The Salvation Army has highlighted the potential impact of a proposed policy change on its homelessness services and called on the Lib Dems to back an exemption for hostels at a dinner in London last night.
The church and charity hosted the leader of the Lib Dems, Tim Farron MP and a team of party volunteers at an annual Christmas dinner at its No. 10 homelessness drop-in centre in London. A policy discussion took place between the group and representatives of The Salvation Army’s Homelessness Services Unit, where The Salvation Army raised its concerns about the proposed change in social rents.
Under the Government’s proposal, all registered providers of social housing in England will be required to reduce the amount of rent they charge by one percent a year for a period of four years. If hostels are not exempted from this change, this could have a serious effect on homelessness provision around the country.
In response to calls from a wide range of charities, amendments were tabled that would exempt ‘specified accommodation’ such as hostels from this one percent rent reduction. This Clause of the Welfare Reform and Work Bill is due to be debated in the House of Lords on the 21st of December. The Salvation Army is calling on all Peers to protect services for vulnerable women and men by supporting the proposed amendments.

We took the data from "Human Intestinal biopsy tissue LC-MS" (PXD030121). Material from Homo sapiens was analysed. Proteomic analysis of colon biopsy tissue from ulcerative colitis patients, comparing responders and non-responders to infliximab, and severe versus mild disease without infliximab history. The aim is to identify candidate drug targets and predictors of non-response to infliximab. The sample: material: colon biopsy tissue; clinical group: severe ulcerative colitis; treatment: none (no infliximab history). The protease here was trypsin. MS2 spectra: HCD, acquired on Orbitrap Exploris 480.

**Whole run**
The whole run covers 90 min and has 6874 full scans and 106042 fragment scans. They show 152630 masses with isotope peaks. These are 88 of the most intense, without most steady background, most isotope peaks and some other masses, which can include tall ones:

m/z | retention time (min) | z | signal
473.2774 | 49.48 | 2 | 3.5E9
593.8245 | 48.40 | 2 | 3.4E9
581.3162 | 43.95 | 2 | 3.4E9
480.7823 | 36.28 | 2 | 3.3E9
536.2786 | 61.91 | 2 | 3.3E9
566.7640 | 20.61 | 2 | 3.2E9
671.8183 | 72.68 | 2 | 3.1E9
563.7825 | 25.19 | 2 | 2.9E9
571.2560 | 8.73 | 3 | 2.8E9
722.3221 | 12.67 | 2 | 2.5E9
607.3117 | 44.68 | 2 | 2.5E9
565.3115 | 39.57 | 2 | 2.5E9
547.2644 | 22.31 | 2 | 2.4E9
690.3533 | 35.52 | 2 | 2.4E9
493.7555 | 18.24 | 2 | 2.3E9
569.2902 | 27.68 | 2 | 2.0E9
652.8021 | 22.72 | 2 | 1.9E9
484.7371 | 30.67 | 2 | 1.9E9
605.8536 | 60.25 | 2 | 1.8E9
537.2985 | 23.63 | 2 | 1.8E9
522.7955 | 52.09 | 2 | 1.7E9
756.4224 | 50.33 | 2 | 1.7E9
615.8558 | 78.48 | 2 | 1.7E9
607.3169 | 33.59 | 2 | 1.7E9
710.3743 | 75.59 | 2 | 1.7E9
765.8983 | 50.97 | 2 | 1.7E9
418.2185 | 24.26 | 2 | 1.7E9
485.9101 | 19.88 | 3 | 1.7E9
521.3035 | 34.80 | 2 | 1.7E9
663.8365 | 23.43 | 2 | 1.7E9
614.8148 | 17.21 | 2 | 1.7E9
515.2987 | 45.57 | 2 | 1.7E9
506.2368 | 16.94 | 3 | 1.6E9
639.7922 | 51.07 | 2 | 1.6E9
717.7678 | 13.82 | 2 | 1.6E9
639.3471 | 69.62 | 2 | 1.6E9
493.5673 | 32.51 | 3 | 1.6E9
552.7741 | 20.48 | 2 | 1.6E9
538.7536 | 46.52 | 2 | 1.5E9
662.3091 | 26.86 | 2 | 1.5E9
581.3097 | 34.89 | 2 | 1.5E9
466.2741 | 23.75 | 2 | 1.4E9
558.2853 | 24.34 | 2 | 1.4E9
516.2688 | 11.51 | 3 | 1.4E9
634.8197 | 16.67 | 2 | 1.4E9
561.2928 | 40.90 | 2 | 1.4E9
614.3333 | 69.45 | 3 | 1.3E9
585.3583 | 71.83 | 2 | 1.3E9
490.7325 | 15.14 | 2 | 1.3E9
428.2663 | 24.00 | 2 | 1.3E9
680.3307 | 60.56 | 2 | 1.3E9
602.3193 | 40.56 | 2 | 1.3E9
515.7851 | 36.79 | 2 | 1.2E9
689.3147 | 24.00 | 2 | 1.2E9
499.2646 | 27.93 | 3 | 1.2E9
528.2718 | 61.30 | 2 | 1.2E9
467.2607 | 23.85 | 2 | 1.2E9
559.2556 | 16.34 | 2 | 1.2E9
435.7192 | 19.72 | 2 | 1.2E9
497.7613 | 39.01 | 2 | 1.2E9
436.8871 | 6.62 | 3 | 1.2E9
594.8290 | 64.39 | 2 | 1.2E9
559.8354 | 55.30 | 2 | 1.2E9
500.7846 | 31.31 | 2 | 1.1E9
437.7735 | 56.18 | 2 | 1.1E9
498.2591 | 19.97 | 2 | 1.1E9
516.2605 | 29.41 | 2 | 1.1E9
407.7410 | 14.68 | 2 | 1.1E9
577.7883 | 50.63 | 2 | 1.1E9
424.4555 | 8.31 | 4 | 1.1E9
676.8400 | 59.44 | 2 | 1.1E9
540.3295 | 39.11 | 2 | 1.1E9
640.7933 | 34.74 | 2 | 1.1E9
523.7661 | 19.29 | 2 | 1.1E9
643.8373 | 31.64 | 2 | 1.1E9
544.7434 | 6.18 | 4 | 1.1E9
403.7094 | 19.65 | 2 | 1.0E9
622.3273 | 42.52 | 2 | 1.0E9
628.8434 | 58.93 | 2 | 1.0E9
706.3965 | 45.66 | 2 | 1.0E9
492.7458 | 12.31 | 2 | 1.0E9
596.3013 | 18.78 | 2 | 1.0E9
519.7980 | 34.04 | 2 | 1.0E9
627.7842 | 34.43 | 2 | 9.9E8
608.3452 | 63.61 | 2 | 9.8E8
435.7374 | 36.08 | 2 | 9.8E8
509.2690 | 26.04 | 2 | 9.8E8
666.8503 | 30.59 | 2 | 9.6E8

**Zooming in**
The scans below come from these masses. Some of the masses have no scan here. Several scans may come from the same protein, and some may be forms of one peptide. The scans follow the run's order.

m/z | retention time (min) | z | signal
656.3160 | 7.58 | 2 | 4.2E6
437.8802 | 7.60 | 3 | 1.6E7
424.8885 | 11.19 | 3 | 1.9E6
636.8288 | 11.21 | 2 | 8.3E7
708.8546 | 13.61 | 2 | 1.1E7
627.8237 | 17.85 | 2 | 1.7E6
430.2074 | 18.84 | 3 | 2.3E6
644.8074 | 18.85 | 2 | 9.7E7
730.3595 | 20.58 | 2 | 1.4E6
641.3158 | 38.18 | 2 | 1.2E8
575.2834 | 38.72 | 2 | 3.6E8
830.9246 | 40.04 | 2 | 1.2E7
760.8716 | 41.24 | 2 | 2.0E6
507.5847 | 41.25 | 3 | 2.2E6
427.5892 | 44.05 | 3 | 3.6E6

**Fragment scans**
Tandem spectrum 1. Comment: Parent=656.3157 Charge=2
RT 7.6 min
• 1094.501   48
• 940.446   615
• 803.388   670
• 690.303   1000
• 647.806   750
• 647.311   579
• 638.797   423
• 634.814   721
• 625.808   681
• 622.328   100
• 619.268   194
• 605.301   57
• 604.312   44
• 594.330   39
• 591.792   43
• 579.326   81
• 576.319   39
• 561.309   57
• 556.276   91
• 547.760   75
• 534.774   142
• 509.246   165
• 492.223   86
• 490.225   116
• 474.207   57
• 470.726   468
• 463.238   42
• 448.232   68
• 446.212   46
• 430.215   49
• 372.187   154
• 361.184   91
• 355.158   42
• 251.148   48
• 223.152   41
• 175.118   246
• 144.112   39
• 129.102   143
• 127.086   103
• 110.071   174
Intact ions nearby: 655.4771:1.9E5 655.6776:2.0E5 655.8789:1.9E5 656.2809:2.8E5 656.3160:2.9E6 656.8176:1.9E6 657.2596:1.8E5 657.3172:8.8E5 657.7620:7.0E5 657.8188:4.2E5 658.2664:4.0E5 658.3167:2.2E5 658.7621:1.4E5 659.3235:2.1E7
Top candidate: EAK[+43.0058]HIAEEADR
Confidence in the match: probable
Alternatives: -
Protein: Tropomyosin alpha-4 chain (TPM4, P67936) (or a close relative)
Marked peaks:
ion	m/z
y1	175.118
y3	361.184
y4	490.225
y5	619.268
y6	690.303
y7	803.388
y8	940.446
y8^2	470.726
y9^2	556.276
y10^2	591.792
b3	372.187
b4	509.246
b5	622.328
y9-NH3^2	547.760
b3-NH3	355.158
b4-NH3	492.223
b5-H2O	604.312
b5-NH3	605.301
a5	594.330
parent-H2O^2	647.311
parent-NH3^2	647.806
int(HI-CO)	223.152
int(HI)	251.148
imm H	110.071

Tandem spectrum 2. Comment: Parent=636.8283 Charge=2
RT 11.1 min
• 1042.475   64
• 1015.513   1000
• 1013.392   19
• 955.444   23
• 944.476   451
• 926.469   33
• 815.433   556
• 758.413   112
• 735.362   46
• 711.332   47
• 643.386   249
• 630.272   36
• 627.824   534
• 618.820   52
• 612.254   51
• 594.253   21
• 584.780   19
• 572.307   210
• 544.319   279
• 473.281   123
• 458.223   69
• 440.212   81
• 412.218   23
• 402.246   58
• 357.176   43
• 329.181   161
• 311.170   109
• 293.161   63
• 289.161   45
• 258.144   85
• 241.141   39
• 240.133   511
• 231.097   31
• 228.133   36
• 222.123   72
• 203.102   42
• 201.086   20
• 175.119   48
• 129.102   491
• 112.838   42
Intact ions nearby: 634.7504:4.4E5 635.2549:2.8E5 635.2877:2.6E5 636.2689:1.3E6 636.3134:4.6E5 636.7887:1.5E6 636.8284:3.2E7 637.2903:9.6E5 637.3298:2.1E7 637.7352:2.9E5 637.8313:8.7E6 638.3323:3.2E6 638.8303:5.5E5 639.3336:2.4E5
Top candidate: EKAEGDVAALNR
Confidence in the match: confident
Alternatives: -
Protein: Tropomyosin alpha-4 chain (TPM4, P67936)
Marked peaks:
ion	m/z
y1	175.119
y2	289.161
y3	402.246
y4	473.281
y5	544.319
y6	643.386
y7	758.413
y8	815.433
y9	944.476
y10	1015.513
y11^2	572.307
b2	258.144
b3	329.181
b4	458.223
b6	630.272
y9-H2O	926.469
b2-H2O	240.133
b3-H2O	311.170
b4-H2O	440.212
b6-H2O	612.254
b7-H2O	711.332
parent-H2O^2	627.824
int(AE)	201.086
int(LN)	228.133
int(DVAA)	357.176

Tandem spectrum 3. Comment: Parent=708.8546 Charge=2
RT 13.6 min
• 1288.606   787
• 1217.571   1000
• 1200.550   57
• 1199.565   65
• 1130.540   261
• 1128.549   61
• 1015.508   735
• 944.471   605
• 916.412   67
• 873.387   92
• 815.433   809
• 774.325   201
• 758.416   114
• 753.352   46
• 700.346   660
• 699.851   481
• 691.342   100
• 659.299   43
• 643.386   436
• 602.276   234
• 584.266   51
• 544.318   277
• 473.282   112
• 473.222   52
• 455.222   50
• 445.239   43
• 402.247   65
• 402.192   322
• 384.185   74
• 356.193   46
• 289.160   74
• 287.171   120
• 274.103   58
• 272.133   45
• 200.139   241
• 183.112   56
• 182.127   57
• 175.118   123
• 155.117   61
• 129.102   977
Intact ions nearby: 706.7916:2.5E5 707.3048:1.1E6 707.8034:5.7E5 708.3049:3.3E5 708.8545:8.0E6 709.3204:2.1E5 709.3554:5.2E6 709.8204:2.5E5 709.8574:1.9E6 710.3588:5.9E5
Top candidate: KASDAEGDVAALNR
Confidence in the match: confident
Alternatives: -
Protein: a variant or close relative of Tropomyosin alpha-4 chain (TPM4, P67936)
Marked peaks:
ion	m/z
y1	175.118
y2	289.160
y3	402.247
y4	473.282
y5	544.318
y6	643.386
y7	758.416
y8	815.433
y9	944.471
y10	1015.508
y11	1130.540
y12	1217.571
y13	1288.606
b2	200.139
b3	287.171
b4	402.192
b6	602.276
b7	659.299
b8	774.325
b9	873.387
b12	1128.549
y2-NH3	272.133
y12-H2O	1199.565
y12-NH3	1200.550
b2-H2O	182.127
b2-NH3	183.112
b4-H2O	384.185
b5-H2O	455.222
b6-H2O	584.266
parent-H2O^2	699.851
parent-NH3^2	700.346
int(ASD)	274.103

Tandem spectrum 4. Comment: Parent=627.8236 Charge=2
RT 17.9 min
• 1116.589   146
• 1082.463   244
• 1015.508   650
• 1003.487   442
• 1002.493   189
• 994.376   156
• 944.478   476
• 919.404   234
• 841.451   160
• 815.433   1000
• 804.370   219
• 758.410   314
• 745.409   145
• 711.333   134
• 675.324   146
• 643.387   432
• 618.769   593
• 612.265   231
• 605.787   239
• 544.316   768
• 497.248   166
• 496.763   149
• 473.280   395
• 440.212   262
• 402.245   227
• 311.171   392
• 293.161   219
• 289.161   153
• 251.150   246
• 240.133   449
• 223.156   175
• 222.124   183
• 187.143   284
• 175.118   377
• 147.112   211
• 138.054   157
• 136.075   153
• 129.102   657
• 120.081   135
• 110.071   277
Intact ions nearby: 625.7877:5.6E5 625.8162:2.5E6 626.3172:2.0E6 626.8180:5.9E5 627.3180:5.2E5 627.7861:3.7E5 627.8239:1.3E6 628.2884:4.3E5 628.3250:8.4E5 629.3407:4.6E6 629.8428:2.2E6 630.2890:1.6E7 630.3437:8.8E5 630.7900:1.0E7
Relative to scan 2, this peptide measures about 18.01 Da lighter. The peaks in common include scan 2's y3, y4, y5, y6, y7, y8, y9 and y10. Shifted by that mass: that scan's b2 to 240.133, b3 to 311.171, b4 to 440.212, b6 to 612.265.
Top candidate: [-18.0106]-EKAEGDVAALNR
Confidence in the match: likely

Captain Keith Greer, Regional Manager of The Salvation Army’s Homelessness Services Unit in London said:
"The Salvation Army is concerned about the potential impact this one percent social rent reduction will have on our provision of homelessness services.
“If hostel beds for people who are homeless are not exempt from these changes, this will reduce The Salvation Army's income by £544,000 over the next four years. If our costs continue to increase over the period, our actual loss could even be up to £1.5 million. That kind of loss could have a real impact on the service we are able to provide.”
Tim Farron MP, leader of the Lib Dems, said: “It is ludicrous for homeless shelters to be caught up in the net of welfare cuts when they meet the needs of some of the most vulnerable people in the UK. With rising rents and a huge shortage of affordable homes, residential homeless shelters are needed now more than ever.”
“The Salvation Army does brilliant work all year round to help some of the most vulnerable people in our communities. It was a pleasure to meet guests at the drop-in centre while they enjoyed their Christmas Dinner and discuss with staff the funding cuts that homeless charities are facing.
"The Salvation Army put their faith into action to provide safety, security and a sense of self-worth for people whose lives have been turned upside-down. Thank you for all you do.”
The Salvation Army is one of the largest providers of homelessness services in the United Kingdom.